Shortly after Steve Jobs died, Walter Isaacson’s authorized biography came out. It was an influential book. Unfortunately, the lesson many entrepreneurial types took away was; you gotta be an asshole if you want to get things done. While Steve’s personality was the stuff of legend, I don’t think it’s why he was so effective. It really was his uncanny judgement.
I worked at Apple in the late 90s when Jobs returned as the CEO. Back then, it was a much smaller company, and one of the guys I worked for reported directly to him. So I had a chance to see him operate up close.
Following, are some of the leadership lessons I learned and contexts in which they took place.
- If you have a reputation for being mean, the few times you’re nice is more effective. I never experienced his legendary temper, but I did see him get prickly with people. He was aware he made people nervous, so he acted pretty casual when things were going right. He was pretty funny too, which disarmed those who expected the worst.
- Make demands that matter. I was on a team that had to pitch Steve ideas for his keynote speeches. He liked to do demos that showed Macs were faster than PCs. He needed 3 screens and the conference told him he’d have to do it with one. He didn’t come right out and say it, but he was ready to pull out if they didn’t accommodate his request. He had leverage and used it. Not just because he was Steve, but because it made for a better experience for the audience.
- Answer tough questions with tough answers. Back then, people didn’t think Apple was going to survive, let alone prosper. Those of us who stuck around or weren’t laid off had put up with pay freezes, lost benefits etc. Steve would have town hall meetings where you could ask him anything. This one woman who had a reputation for asking the tough questions. She asked Steve when can we expect to see things improve for the employees. His response, “The Valley is hot. So why are you still here? Those who stay will do it because they love the company and the mission.” At least he didn’t insult our intelligence. Instead of a sanitized answer, it was the painful truth.
- Get rid of people that aren’t behind the vision. Before the iMac shipped Steve asked for sales forecasts. One guy didn’t believe the iMac was right for his market and went with existing product lines. He had a chance to reconsider, and didn’t. He was gone. Steve was betting the company on the vision of the iMac. Had the existing products been cutting it, we wouldn’t have needed a big bet.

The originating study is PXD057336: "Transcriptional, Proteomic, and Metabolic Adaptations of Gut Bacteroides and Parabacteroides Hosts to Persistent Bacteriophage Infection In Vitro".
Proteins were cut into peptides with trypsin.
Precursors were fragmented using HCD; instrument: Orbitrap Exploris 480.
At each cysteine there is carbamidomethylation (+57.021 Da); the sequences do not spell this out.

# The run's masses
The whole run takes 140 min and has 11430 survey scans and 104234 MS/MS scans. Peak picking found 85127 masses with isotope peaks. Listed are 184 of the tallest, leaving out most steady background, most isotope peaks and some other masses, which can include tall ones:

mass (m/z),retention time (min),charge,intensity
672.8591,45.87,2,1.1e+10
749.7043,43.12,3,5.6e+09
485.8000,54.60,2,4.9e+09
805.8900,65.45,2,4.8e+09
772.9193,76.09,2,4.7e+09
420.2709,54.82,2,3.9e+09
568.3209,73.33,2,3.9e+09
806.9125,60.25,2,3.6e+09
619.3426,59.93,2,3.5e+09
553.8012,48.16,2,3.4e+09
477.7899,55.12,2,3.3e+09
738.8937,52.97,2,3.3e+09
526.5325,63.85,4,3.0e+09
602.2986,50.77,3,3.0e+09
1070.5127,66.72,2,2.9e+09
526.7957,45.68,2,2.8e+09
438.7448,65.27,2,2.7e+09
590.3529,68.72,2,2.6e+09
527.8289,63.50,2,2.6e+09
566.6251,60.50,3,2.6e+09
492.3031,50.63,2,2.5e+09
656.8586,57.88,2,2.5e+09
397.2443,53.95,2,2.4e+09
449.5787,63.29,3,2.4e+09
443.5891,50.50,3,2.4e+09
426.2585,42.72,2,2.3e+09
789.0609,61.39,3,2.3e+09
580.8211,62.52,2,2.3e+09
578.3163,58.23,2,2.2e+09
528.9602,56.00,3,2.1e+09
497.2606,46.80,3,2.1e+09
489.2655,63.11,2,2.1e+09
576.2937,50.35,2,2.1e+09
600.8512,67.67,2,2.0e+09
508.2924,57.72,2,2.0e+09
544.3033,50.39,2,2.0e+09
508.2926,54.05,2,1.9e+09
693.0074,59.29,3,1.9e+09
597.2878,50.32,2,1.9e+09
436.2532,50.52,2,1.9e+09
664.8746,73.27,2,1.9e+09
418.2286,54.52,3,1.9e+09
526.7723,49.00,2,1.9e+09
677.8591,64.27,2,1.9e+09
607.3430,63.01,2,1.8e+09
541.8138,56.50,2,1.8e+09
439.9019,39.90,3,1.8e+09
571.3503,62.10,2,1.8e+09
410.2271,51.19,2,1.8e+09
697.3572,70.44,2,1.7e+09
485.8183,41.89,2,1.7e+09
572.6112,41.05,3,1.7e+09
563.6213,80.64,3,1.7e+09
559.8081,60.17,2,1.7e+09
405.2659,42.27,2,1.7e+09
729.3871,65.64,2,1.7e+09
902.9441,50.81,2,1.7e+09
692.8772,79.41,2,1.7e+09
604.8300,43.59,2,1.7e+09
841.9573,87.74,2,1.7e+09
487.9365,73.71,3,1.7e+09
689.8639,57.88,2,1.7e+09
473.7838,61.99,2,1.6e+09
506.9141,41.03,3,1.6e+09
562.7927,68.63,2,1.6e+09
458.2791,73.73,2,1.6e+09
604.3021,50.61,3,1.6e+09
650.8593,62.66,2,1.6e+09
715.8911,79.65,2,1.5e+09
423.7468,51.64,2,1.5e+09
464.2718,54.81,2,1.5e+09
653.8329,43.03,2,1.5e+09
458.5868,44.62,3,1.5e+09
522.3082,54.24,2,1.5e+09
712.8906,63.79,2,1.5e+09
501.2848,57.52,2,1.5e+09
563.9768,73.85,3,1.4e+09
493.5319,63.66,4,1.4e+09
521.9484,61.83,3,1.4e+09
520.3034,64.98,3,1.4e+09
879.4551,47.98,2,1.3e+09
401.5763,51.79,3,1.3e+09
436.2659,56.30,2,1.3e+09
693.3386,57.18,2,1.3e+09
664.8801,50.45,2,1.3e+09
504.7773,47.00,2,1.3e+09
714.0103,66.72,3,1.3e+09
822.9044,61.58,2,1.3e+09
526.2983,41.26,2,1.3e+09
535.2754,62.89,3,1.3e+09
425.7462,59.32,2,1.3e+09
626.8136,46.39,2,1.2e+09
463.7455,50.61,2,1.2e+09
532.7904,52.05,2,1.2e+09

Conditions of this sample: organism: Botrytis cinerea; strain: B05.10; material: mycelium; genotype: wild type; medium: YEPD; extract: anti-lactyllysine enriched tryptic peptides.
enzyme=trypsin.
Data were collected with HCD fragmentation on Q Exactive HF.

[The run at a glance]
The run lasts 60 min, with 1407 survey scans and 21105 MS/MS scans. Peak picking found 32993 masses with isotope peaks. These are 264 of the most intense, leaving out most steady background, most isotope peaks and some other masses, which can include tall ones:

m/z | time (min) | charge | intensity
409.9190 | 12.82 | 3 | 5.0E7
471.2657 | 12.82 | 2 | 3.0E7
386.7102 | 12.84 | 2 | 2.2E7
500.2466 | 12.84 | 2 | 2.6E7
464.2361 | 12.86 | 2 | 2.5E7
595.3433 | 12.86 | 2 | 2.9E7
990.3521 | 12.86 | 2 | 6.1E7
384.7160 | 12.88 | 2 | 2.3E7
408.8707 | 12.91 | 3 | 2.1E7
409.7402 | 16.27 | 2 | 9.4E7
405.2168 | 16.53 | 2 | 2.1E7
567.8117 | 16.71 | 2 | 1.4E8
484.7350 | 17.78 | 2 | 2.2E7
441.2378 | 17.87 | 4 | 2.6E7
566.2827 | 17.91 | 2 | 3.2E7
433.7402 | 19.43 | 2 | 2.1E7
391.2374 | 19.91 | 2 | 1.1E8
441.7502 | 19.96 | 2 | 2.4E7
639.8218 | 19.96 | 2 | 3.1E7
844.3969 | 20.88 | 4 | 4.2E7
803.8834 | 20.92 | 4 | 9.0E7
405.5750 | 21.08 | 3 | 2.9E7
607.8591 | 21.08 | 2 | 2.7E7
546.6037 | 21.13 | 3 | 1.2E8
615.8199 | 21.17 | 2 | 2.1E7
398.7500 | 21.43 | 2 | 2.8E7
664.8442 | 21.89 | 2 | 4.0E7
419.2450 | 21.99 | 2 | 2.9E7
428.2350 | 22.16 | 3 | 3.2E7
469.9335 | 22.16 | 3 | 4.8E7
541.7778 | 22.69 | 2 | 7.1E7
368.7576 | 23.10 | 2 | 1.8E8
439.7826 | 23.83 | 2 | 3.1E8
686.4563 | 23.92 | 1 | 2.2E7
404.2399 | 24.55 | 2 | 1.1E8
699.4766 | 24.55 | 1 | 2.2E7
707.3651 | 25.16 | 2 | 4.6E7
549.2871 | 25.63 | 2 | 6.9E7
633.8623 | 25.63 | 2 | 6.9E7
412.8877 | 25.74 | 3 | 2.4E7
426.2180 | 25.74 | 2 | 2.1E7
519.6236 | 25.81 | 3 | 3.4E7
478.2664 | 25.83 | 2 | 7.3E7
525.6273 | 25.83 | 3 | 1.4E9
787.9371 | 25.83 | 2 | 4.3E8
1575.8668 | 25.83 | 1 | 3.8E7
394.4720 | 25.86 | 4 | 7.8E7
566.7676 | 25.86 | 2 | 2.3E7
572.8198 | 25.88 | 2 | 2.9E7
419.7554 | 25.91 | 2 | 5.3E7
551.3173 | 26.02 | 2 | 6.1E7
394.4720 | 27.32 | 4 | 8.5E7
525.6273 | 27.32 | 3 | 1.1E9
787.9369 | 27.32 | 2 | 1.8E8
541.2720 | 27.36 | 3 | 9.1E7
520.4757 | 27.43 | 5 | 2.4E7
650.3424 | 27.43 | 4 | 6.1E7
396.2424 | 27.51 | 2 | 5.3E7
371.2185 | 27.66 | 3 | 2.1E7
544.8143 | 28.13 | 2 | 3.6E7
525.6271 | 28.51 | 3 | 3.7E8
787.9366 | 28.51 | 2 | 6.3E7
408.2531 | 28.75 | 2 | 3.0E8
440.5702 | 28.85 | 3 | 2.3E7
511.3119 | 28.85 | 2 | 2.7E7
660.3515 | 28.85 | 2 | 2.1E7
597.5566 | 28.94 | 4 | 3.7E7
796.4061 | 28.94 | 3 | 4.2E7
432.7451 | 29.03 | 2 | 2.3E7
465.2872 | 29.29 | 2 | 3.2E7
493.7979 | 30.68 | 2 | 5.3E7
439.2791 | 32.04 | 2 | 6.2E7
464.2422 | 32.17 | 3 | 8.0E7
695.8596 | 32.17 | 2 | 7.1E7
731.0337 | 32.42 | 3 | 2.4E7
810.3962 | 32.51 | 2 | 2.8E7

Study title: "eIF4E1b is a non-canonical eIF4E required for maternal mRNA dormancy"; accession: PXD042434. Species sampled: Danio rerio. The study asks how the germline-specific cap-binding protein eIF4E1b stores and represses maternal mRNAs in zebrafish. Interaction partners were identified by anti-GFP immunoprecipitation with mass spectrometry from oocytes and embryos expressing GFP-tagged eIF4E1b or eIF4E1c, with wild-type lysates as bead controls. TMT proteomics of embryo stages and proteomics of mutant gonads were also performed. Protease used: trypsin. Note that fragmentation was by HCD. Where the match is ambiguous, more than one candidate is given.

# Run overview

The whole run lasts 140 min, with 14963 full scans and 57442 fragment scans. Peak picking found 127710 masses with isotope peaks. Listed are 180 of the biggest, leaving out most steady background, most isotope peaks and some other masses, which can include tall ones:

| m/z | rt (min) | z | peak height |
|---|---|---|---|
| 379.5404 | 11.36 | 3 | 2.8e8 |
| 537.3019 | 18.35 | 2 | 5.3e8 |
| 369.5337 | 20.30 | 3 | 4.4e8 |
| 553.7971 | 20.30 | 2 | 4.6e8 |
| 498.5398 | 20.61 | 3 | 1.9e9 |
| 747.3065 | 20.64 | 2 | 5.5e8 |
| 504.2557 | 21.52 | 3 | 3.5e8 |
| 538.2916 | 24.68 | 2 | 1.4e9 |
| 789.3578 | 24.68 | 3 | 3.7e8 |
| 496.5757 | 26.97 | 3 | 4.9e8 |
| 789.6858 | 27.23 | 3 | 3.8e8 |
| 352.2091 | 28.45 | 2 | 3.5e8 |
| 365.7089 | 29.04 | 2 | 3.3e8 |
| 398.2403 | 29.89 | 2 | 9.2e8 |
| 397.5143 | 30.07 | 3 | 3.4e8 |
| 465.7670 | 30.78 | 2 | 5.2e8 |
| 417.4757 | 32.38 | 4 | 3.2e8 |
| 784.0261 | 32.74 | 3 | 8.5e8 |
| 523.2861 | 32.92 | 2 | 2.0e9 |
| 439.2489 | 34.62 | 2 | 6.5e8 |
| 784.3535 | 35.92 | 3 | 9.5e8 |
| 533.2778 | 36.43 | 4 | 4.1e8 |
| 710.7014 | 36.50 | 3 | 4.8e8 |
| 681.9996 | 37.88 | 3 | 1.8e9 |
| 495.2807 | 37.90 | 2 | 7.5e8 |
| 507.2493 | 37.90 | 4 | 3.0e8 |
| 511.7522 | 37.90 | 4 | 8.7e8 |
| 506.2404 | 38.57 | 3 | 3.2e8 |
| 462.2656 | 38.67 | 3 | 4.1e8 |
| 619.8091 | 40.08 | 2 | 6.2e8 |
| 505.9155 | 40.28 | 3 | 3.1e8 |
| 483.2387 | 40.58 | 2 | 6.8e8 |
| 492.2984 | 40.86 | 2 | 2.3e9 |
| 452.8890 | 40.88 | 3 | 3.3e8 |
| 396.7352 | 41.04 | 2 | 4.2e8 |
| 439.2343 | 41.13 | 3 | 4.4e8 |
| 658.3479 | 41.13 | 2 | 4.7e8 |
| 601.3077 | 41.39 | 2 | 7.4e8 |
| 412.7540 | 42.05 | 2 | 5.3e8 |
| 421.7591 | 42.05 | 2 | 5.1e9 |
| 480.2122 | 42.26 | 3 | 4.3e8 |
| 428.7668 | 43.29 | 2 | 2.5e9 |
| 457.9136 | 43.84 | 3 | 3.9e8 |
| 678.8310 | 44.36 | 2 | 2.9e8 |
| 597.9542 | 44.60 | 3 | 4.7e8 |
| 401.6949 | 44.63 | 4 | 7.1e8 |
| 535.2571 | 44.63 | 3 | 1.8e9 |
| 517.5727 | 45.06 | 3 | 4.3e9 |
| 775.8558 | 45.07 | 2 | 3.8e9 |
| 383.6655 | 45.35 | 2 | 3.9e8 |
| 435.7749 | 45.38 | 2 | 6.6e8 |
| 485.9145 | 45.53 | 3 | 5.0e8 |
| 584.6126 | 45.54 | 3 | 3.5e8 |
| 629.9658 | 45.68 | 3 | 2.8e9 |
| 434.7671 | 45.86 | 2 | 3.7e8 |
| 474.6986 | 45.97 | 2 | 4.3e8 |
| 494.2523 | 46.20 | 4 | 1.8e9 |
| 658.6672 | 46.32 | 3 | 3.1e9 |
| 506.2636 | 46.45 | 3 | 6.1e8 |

- Give blunt, flippant answers to blunt, flippant questions. We were in a Customer Advisory Board meeting full of execs from big companies. Steve had laid out a simple explanation of his plan to get the company back on track. One of the guys asked, “I’m not just a customer, I’m an investor. How are you going to ensure me that you’ll be around next year?” Steve replied, “I just told you.” Unsatisfied with the answer he pressed on, and said, “But how?” Steve said, “How about not losing a fucking billions dollars for starters. How’s that?” That’s when I knew we were in good hands. For too many years, Apple was run by people who listened to guys who cared more about the stock price than what we actually made.
- Explain unpopular decisions. For a brief moment in time, there used to be Mac clones on the market. Steve killed the clones and a lot of people were unhappy about it. Instead of avoiding the topic, he brought it up during his keynote speech at Seybold. He not only spelled out why it was bad for Apple, but why it was bad for everyone. Whether it was the right thing to do is debatable, but at least he explained his decision and owned it. (Bonus YouTube clip of the speech).
- Listen to your customers, just know which ones are wrong. Steve understood the difference between economic buyers and users. At the aforementioned Customer Advisory Board, the audience was made up of economic buyers. They wanted the same thing from Apple that every other PC manufacturer was offering – cheap homogeneous boxes that could be centrally managed. In that same meeting Steve questioned why we were even talking to one of the guys who admitted he doesn’t even use a Mac. Real users weren’t asking Apple to be more like Acer, Gateway, or Packard Bell (the leading makers of commodity PCs back then). They wanted more of what made Apple different in the first place.
- Take advantage of your position. One of the first moves that started the turnaround of Apple was the $150M investment from Microsoft. I don’t know what happened between Steve and Bill Gates, but he leveraged his personal relationship. It was a unique move, not just anyone could pull off.
- Court objections. When people told Steve “no” directly, and indirectly, he would ask “why not” and follow up with plenty of “what if” questions. Before Apple had their own retail stores, Macs were poorly represented in various retail outlets. One store, CompUSA, told him why they didn’t even try to sell Macs. So Steve said what if we took over the experience and the store-within-a-store concept was born. Mac sales went through the roof at those stores. They may have said no, but he questioned whether they were thinking big enough.
- Be focused and tell others how it’s done. Steve mentioned the book, “Focus” by Al Reis in a meeting. I was excited because I had read it and had unsuccessful explaining it to co-workers. Steve summed it nicely. If we’re not the best at something, we shouldn’t be doing it. He used printers and servers as an example. We sold both at the time, but weren’t first in either category. To get this level of focus he used a 10-3-1 rule. He’d ask people to list their top 10 priorities. Then of those 10, which 3 are most important. Finally, he’d ask which 1 are you going to do. His point was you can’t do 3, let alone 10 things simultaneously well so don’t even try.